“I would have thought that there wouldn’t be a lot of support for Scottish football giving money to Scottish Rugby,” Hutchison told BBC Scotland.
“There is a danger that, if you take the games to Celtic Park, or Ibrox, or even Murrayfield, and in five years time Hampden is not there, what are Celtic, Rangers or Scottish Rugby going to do when it comes to review the rent?”
|1873: Queen’s Park move from original Queen’s Park Recreation Ground at Crosshill to first Hampden Park on site of present Hampden Bowling Club, near Hampden Terrace, at junction of Queen’s Drive and Cathcart Road.|
|1884: Second Hampden opens and later became home of the now defunct Third Lanark, who renamed it after their previous ground, Cathkin Park.|
|1903: Third Hampden, built on farmland at Mount Florida, opens and, with a capacity of more than 100,000, is the largest stadium in the world until Maracana opens in Rio de Janeiro in 1950|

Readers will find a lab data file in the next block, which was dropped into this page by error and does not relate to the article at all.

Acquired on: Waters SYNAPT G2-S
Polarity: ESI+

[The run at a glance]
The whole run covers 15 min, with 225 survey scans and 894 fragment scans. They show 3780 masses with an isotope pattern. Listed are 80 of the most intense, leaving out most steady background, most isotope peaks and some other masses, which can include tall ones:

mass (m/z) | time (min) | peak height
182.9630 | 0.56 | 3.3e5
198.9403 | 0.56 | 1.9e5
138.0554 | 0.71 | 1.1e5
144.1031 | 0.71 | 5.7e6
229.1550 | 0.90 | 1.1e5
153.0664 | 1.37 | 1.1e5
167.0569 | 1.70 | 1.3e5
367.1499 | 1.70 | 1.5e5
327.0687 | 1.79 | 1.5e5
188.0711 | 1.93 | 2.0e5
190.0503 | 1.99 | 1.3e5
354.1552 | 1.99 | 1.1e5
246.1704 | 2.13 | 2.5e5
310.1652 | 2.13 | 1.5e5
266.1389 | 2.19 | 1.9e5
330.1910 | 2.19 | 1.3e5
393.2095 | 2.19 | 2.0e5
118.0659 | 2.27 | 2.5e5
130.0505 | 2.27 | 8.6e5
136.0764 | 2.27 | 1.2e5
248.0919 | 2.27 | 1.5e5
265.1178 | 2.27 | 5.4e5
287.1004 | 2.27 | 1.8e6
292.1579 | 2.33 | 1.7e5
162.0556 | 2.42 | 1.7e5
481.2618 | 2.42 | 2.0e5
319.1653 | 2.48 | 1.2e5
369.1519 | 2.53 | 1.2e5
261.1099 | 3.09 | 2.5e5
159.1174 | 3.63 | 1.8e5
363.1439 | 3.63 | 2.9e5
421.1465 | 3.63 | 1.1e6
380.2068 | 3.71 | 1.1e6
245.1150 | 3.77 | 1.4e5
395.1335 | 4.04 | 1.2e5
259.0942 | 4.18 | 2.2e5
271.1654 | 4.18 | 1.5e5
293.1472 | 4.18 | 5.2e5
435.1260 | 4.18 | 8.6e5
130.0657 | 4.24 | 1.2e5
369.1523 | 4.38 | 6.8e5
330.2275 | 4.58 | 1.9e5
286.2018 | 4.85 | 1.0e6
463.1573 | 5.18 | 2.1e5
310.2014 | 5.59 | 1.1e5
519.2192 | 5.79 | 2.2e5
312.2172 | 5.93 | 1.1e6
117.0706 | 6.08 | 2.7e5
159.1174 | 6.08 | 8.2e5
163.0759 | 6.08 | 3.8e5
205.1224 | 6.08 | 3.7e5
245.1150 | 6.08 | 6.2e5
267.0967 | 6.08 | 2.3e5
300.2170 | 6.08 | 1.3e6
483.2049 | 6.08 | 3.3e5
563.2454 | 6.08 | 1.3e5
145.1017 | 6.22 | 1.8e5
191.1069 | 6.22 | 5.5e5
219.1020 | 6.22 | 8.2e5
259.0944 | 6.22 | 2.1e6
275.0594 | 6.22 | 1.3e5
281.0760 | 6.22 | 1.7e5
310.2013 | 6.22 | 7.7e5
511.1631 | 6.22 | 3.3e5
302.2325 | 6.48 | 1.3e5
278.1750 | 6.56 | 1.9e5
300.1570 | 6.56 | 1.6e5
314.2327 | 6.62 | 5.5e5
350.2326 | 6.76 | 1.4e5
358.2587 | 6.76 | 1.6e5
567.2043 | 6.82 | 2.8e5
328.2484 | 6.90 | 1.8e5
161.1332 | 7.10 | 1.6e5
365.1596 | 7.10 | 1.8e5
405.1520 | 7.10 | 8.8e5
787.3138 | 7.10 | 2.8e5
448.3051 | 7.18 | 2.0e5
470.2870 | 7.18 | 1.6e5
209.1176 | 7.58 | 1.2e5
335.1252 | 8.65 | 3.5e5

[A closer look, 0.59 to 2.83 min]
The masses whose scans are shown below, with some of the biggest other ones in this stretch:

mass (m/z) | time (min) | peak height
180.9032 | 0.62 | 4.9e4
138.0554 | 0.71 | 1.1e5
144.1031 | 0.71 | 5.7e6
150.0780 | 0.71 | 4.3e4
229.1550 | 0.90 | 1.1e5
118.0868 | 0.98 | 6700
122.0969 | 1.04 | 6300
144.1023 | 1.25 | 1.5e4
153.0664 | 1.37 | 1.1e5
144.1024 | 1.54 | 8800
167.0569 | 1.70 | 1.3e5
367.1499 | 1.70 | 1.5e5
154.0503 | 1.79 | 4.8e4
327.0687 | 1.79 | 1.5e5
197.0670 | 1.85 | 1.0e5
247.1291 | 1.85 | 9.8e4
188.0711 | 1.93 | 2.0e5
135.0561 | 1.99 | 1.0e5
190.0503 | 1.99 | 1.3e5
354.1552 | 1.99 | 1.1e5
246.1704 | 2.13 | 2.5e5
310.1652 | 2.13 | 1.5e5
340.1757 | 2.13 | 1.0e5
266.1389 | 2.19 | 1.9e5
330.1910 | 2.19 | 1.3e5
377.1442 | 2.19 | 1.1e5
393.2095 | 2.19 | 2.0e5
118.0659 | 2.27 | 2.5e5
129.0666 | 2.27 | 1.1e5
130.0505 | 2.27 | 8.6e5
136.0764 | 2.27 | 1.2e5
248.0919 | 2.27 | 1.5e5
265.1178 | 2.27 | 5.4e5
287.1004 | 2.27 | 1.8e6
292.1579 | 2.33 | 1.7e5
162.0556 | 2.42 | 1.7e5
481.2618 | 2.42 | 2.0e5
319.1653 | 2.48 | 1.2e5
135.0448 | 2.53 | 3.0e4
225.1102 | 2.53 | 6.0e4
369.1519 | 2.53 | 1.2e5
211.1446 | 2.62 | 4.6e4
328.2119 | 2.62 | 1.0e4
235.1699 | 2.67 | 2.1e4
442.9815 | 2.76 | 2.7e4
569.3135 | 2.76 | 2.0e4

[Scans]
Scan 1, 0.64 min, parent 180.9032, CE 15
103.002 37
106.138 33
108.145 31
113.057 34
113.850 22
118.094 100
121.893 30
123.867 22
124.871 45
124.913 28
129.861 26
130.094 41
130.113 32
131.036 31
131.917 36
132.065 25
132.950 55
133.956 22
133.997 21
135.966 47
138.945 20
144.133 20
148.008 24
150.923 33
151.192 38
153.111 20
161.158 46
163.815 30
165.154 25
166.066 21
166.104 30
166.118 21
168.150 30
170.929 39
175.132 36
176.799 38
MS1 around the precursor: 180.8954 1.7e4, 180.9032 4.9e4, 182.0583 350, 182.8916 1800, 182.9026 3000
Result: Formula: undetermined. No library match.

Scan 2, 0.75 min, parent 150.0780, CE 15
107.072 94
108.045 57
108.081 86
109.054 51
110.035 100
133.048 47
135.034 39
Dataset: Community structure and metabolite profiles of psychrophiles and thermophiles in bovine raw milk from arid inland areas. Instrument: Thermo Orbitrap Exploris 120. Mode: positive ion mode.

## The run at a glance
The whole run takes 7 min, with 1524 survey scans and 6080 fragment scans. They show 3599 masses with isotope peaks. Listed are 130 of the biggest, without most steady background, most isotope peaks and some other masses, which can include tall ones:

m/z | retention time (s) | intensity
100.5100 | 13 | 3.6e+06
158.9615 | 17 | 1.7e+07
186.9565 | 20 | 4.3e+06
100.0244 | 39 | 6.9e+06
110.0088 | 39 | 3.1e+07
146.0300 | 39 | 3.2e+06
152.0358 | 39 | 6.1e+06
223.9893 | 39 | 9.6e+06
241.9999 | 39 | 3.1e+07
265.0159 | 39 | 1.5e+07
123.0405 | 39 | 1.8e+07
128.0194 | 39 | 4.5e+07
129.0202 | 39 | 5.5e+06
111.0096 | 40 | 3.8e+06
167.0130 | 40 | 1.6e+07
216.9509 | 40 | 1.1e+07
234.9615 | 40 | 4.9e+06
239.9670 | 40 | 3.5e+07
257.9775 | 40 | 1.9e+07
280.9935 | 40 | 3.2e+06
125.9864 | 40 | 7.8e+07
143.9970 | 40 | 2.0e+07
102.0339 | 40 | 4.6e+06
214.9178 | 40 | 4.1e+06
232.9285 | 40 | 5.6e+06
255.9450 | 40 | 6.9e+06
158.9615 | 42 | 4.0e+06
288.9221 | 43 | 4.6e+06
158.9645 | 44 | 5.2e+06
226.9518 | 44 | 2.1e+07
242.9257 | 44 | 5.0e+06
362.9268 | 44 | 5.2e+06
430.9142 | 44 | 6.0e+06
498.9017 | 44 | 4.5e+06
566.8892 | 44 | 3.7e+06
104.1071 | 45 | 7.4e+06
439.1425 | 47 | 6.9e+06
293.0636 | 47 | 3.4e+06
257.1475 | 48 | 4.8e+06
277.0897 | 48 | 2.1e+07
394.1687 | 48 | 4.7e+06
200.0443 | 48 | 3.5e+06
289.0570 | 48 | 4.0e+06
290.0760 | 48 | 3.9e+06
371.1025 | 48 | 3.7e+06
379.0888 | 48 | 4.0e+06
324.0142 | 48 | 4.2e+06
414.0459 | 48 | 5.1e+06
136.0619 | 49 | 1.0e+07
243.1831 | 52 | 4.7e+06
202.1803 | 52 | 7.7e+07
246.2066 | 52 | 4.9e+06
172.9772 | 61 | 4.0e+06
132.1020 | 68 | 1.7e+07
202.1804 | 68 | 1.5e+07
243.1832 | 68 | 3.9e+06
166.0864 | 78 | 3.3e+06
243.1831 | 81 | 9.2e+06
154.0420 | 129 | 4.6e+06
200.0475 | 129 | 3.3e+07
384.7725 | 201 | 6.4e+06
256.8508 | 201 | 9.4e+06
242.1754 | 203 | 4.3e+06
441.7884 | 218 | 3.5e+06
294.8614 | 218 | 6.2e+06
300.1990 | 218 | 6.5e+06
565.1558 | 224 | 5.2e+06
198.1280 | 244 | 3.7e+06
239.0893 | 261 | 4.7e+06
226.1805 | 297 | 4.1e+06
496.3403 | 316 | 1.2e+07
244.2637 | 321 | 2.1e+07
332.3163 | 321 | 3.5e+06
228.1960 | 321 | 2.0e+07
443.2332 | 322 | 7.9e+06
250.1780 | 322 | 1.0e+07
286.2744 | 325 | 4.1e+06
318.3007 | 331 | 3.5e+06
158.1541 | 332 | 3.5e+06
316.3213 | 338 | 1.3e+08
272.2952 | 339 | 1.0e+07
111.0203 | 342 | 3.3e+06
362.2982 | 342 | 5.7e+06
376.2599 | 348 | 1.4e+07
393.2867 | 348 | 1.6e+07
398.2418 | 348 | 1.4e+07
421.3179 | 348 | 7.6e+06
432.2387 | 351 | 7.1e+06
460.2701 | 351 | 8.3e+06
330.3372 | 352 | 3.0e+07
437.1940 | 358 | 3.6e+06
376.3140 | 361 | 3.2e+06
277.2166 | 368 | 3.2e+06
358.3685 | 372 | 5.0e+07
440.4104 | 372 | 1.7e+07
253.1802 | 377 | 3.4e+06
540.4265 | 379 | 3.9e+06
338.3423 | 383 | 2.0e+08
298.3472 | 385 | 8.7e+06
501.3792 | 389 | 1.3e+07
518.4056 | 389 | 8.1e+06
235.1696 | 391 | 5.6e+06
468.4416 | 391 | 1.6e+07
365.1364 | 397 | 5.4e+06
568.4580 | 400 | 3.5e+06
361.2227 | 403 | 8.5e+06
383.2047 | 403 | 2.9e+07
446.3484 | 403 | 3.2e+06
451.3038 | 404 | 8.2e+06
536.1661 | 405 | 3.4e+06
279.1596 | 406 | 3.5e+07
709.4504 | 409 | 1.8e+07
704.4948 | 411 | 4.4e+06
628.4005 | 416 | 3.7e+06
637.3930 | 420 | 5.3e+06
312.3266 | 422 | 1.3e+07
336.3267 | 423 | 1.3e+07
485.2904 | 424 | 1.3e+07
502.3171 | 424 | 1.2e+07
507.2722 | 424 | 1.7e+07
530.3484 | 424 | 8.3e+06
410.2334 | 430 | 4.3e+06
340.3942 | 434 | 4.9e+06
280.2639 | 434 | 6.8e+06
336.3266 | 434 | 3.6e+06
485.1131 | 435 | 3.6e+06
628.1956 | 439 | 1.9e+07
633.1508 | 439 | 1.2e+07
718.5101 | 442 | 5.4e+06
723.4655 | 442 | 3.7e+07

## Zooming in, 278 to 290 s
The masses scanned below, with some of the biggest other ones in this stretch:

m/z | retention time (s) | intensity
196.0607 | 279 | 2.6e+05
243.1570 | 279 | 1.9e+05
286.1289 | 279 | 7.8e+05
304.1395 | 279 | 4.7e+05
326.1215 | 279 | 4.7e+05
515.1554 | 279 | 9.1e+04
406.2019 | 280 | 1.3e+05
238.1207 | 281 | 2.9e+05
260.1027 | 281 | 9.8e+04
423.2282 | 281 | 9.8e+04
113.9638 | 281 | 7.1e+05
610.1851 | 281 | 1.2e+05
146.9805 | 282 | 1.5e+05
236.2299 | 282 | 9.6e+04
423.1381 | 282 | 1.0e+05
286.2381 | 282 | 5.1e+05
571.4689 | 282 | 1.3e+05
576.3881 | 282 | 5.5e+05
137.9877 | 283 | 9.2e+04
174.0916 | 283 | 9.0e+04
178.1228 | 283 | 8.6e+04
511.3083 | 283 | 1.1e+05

|1927 and 1937: Further expansions result in capacity reaching a peak of 150,000|
|1937: European record for an international match established as 149,415 watch Scotland host England|
|1960: Hosts Real Madrid’s famous 7-3 European Cup final win over Eintracht Frankfurt. Goes on to host European Cup-Winners’ Cup finals in 1962 and 1966, 1976 European Cup final between Bayern Munich and St Etienne, the 2002 Champions League final between Real Madrid and Bayer Leverkusen and the 2007 Uefa Cup final.|
|1999: Hampden renovation completed. New capacity of 52,000|
|2014: Temporarily converted to athletics stadium for Commonwealth Games|